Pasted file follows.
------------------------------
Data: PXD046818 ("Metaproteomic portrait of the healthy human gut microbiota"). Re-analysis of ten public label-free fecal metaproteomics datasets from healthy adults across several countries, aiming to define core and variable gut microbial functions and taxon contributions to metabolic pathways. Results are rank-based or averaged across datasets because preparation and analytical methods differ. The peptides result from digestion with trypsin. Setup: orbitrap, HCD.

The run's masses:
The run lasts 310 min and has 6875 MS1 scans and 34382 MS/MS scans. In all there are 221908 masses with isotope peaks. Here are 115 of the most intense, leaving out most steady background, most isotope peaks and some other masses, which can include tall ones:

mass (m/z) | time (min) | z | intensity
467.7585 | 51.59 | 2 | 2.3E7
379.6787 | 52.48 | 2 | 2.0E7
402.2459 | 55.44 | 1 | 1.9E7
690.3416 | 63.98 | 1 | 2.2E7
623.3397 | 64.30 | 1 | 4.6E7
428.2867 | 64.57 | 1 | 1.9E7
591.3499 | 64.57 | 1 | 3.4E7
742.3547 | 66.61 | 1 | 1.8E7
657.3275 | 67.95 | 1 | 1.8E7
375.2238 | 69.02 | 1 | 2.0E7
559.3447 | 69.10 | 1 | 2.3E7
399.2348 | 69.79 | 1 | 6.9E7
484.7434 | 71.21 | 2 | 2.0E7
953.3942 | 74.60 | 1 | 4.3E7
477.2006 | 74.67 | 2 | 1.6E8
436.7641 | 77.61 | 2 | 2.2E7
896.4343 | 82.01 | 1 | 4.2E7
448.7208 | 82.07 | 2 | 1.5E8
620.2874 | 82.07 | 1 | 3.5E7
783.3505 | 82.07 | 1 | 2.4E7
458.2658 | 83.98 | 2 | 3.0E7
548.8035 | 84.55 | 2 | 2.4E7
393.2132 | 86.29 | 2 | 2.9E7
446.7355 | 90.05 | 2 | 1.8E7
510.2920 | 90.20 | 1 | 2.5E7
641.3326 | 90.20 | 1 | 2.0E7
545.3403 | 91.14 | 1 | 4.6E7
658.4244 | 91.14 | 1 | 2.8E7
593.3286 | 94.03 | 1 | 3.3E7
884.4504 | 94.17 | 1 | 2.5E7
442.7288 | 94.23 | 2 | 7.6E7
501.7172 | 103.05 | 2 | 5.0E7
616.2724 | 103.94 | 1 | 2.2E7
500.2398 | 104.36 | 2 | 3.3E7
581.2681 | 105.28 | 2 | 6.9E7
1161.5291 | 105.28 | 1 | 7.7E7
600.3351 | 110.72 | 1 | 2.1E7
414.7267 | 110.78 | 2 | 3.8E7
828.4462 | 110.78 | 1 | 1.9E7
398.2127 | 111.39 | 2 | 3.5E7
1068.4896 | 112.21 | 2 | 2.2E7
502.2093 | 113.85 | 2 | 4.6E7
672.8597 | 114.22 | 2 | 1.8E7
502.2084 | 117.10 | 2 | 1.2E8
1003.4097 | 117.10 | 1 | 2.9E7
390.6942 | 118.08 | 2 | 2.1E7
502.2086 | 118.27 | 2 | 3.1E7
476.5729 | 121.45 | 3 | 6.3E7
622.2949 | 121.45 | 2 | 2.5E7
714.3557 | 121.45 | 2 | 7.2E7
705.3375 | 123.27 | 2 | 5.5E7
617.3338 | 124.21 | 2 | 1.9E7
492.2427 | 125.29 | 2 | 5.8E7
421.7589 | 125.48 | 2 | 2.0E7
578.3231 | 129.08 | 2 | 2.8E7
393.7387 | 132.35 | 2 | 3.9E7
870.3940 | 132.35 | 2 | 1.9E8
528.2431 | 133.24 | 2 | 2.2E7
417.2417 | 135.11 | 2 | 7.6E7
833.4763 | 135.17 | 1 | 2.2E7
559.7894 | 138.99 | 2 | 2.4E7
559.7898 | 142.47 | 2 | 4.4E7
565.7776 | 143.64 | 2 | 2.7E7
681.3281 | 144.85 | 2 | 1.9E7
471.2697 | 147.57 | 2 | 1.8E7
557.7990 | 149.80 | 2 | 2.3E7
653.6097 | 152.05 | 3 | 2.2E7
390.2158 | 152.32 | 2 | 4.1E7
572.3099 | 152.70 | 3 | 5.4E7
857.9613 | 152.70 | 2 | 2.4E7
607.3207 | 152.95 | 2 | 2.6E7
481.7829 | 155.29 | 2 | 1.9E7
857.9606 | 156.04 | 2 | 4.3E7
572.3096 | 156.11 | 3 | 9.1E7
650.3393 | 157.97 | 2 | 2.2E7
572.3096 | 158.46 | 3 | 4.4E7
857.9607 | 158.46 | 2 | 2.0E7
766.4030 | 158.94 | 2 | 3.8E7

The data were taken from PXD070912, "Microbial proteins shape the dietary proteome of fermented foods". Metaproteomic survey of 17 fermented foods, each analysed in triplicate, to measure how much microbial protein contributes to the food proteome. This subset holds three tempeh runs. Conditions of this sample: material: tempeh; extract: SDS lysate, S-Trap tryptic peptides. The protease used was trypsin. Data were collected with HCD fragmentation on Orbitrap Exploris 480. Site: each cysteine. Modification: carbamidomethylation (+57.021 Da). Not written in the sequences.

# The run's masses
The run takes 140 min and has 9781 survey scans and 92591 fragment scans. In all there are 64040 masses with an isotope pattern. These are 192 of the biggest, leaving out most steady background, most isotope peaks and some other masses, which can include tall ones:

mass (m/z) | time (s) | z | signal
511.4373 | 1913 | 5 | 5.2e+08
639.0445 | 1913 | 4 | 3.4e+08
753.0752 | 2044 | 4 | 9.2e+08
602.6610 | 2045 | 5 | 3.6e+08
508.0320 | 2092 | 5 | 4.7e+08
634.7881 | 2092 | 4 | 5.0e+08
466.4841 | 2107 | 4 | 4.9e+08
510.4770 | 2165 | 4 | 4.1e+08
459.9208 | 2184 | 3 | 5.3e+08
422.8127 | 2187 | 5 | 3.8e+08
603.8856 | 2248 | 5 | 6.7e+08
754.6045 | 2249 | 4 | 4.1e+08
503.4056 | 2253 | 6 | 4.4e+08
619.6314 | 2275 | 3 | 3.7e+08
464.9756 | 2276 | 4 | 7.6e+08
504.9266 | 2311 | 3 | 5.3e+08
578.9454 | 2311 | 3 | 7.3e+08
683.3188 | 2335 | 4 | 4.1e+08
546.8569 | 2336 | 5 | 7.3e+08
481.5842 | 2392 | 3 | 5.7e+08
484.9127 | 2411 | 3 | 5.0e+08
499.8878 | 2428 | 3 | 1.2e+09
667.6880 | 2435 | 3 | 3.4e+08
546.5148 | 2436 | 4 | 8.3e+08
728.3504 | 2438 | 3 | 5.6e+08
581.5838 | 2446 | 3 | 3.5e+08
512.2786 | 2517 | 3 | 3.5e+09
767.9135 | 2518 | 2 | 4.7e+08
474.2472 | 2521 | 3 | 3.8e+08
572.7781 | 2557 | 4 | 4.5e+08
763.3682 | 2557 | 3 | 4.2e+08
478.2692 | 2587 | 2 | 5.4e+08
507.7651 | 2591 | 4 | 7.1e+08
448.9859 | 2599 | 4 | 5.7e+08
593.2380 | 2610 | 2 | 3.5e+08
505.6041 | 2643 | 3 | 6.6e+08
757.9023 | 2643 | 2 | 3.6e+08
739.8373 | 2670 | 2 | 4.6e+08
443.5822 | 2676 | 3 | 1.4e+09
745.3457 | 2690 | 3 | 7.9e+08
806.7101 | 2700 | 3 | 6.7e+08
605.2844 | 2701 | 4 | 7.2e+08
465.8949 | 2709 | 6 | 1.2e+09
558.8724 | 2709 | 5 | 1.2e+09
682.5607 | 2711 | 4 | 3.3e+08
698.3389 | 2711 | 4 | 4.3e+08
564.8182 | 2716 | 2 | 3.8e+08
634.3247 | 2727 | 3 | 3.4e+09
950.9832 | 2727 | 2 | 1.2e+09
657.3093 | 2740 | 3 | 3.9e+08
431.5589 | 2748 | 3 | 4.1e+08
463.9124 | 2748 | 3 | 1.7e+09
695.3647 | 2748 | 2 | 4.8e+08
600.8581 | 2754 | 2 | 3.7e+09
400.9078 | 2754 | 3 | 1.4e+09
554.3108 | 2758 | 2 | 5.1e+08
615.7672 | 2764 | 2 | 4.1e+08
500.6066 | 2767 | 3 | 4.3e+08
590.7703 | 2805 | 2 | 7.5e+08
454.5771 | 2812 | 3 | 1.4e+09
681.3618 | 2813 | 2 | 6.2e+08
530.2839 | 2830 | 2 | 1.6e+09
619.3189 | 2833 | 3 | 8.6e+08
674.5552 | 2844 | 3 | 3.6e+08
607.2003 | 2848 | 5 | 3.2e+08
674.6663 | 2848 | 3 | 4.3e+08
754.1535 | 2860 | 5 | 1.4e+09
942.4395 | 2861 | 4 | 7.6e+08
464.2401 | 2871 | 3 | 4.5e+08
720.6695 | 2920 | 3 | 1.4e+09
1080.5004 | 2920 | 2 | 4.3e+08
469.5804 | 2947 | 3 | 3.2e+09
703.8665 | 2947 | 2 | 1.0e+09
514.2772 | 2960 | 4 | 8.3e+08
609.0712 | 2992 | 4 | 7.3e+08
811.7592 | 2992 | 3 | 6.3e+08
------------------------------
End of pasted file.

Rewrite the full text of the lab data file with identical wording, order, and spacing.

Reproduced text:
Data: PXD046818 ("Metaproteomic portrait of the healthy human gut microbiota"). Re-analysis of ten public label-free fecal metaproteomics datasets from healthy adults across several countries, aiming to define core and variable gut microbial functions and taxon contributions to metabolic pathways. Results are rank-based or averaged across datasets because preparation and analytical methods differ. The peptides result from digestion with trypsin. Setup: orbitrap, HCD.

The run's masses:
The run lasts 310 min and has 6875 MS1 scans and 34382 MS/MS scans. In all there are 221908 masses with isotope peaks. Here are 115 of the most intense, leaving out most steady background, most isotope peaks and some other masses, which can include tall ones:

mass (m/z) | time (min) | z | intensity
467.7585 | 51.59 | 2 | 2.3E7
379.6787 | 52.48 | 2 | 2.0E7
402.2459 | 55.44 | 1 | 1.9E7
690.3416 | 63.98 | 1 | 2.2E7
623.3397 | 64.30 | 1 | 4.6E7
428.2867 | 64.57 | 1 | 1.9E7
591.3499 | 64.57 | 1 | 3.4E7
742.3547 | 66.61 | 1 | 1.8E7
657.3275 | 67.95 | 1 | 1.8E7
375.2238 | 69.02 | 1 | 2.0E7
559.3447 | 69.10 | 1 | 2.3E7
399.2348 | 69.79 | 1 | 6.9E7
484.7434 | 71.21 | 2 | 2.0E7
953.3942 | 74.60 | 1 | 4.3E7
477.2006 | 74.67 | 2 | 1.6E8
436.7641 | 77.61 | 2 | 2.2E7
896.4343 | 82.01 | 1 | 4.2E7
448.7208 | 82.07 | 2 | 1.5E8
620.2874 | 82.07 | 1 | 3.5E7
783.3505 | 82.07 | 1 | 2.4E7
458.2658 | 83.98 | 2 | 3.0E7
548.8035 | 84.55 | 2 | 2.4E7
393.2132 | 86.29 | 2 | 2.9E7
446.7355 | 90.05 | 2 | 1.8E7
510.2920 | 90.20 | 1 | 2.5E7
641.3326 | 90.20 | 1 | 2.0E7
545.3403 | 91.14 | 1 | 4.6E7
658.4244 | 91.14 | 1 | 2.8E7
593.3286 | 94.03 | 1 | 3.3E7
884.4504 | 94.17 | 1 | 2.5E7
442.7288 | 94.23 | 2 | 7.6E7
501.7172 | 103.05 | 2 | 5.0E7
616.2724 | 103.94 | 1 | 2.2E7
500.2398 | 104.36 | 2 | 3.3E7
581.2681 | 105.28 | 2 | 6.9E7
1161.5291 | 105.28 | 1 | 7.7E7
600.3351 | 110.72 | 1 | 2.1E7
414.7267 | 110.78 | 2 | 3.8E7
828.4462 | 110.78 | 1 | 1.9E7
398.2127 | 111.39 | 2 | 3.5E7
1068.4896 | 112.21 | 2 | 2.2E7
502.2093 | 113.85 | 2 | 4.6E7
672.8597 | 114.22 | 2 | 1.8E7
502.2084 | 117.10 | 2 | 1.2E8
1003.4097 | 117.10 | 1 | 2.9E7
390.6942 | 118.08 | 2 | 2.1E7
502.2086 | 118.27 | 2 | 3.1E7
476.5729 | 121.45 | 3 | 6.3E7
622.2949 | 121.45 | 2 | 2.5E7
714.3557 | 121.45 | 2 | 7.2E7
705.3375 | 123.27 | 2 | 5.5E7
617.3338 | 124.21 | 2 | 1.9E7
492.2427 | 125.29 | 2 | 5.8E7
421.7589 | 125.48 | 2 | 2.0E7
578.3231 | 129.08 | 2 | 2.8E7
393.7387 | 132.35 | 2 | 3.9E7
870.3940 | 132.35 | 2 | 1.9E8
528.2431 | 133.24 | 2 | 2.2E7
417.2417 | 135.11 | 2 | 7.6E7
833.4763 | 135.17 | 1 | 2.2E7
559.7894 | 138.99 | 2 | 2.4E7
559.7898 | 142.47 | 2 | 4.4E7
565.7776 | 143.64 | 2 | 2.7E7
681.3281 | 144.85 | 2 | 1.9E7
471.2697 | 147.57 | 2 | 1.8E7
557.7990 | 149.80 | 2 | 2.3E7
653.6097 | 152.05 | 3 | 2.2E7
390.2158 | 152.32 | 2 | 4.1E7
572.3099 | 152.70 | 3 | 5.4E7
857.9613 | 152.70 | 2 | 2.4E7
607.3207 | 152.95 | 2 | 2.6E7
481.7829 | 155.29 | 2 | 1.9E7
857.9606 | 156.04 | 2 | 4.3E7
572.3096 | 156.11 | 3 | 9.1E7
650.3393 | 157.97 | 2 | 2.2E7
572.3096 | 158.46 | 3 | 4.4E7
857.9607 | 158.46 | 2 | 2.0E7
766.4030 | 158.94 | 2 | 3.8E7

The data were taken from PXD070912, "Microbial proteins shape the dietary proteome of fermented foods". Metaproteomic survey of 17 fermented foods, each analysed in triplicate, to measure how much microbial protein contributes to the food proteome. This subset holds three tempeh runs. Conditions of this sample: material: tempeh; extract: SDS lysate, S-Trap tryptic peptides. The protease used was trypsin. Data were collected with HCD fragmentation on Orbitrap Exploris 480. Site: each cysteine. Modification: carbamidomethylation (+57.021 Da). Not written in the sequences.

# The run's masses
The run takes 140 min and has 9781 survey scans and 92591 fragment scans. In all there are 64040 masses with an isotope pattern. These are 192 of the biggest, leaving out most steady background, most isotope peaks and some other masses, which can include tall ones:

mass (m/z) | time (s) | z | signal
511.4373 | 1913 | 5 | 5.2e+08
639.0445 | 1913 | 4 | 3.4e+08
753.0752 | 2044 | 4 | 9.2e+08
602.6610 | 2045 | 5 | 3.6e+08
508.0320 | 2092 | 5 | 4.7e+08
634.7881 | 2092 | 4 | 5.0e+08
466.4841 | 2107 | 4 | 4.9e+08
510.4770 | 2165 | 4 | 4.1e+08
459.9208 | 2184 | 3 | 5.3e+08
422.8127 | 2187 | 5 | 3.8e+08
603.8856 | 2248 | 5 | 6.7e+08
754.6045 | 2249 | 4 | 4.1e+08
503.4056 | 2253 | 6 | 4.4e+08
619.6314 | 2275 | 3 | 3.7e+08
464.9756 | 2276 | 4 | 7.6e+08
504.9266 | 2311 | 3 | 5.3e+08
578.9454 | 2311 | 3 | 7.3e+08
683.3188 | 2335 | 4 | 4.1e+08
546.8569 | 2336 | 5 | 7.3e+08
481.5842 | 2392 | 3 | 5.7e+08
484.9127 | 2411 | 3 | 5.0e+08
499.8878 | 2428 | 3 | 1.2e+09
667.6880 | 2435 | 3 | 3.4e+08
546.5148 | 2436 | 4 | 8.3e+08
728.3504 | 2438 | 3 | 5.6e+08
581.5838 | 2446 | 3 | 3.5e+08
512.2786 | 2517 | 3 | 3.5e+09
767.9135 | 2518 | 2 | 4.7e+08
474.2472 | 2521 | 3 | 3.8e+08
572.7781 | 2557 | 4 | 4.5e+08
763.3682 | 2557 | 3 | 4.2e+08
478.2692 | 2587 | 2 | 5.4e+08
507.7651 | 2591 | 4 | 7.1e+08
448.9859 | 2599 | 4 | 5.7e+08
593.2380 | 2610 | 2 | 3.5e+08
505.6041 | 2643 | 3 | 6.6e+08
757.9023 | 2643 | 2 | 3.6e+08
739.8373 | 2670 | 2 | 4.6e+08
443.5822 | 2676 | 3 | 1.4e+09
745.3457 | 2690 | 3 | 7.9e+08
806.7101 | 2700 | 3 | 6.7e+08
605.2844 | 2701 | 4 | 7.2e+08
465.8949 | 2709 | 6 | 1.2e+09
558.8724 | 2709 | 5 | 1.2e+09
682.5607 | 2711 | 4 | 3.3e+08
698.3389 | 2711 | 4 | 4.3e+08
564.8182 | 2716 | 2 | 3.8e+08
634.3247 | 2727 | 3 | 3.4e+09
950.9832 | 2727 | 2 | 1.2e+09
657.3093 | 2740 | 3 | 3.9e+08
431.5589 | 2748 | 3 | 4.1e+08
463.9124 | 2748 | 3 | 1.7e+09
695.3647 | 2748 | 2 | 4.8e+08
600.8581 | 2754 | 2 | 3.7e+09
400.9078 | 2754 | 3 | 1.4e+09
554.3108 | 2758 | 2 | 5.1e+08
615.7672 | 2764 | 2 | 4.1e+08
500.6066 | 2767 | 3 | 4.3e+08
590.7703 | 2805 | 2 | 7.5e+08
454.5771 | 2812 | 3 | 1.4e+09
681.3618 | 2813 | 2 | 6.2e+08
530.2839 | 2830 | 2 | 1.6e+09
619.3189 | 2833 | 3 | 8.6e+08
674.5552 | 2844 | 3 | 3.6e+08
607.2003 | 2848 | 5 | 3.2e+08
674.6663 | 2848 | 3 | 4.3e+08
754.1535 | 2860 | 5 | 1.4e+09
942.4395 | 2861 | 4 | 7.6e+08
464.2401 | 2871 | 3 | 4.5e+08
720.6695 | 2920 | 3 | 1.4e+09
1080.5004 | 2920 | 2 | 4.3e+08
469.5804 | 2947 | 3 | 3.2e+09
703.8665 | 2947 | 2 | 1.0e+09
514.2772 | 2960 | 4 | 8.3e+08
609.0712 | 2992 | 4 | 7.3e+08
811.7592 | 2992 | 3 | 6.3e+08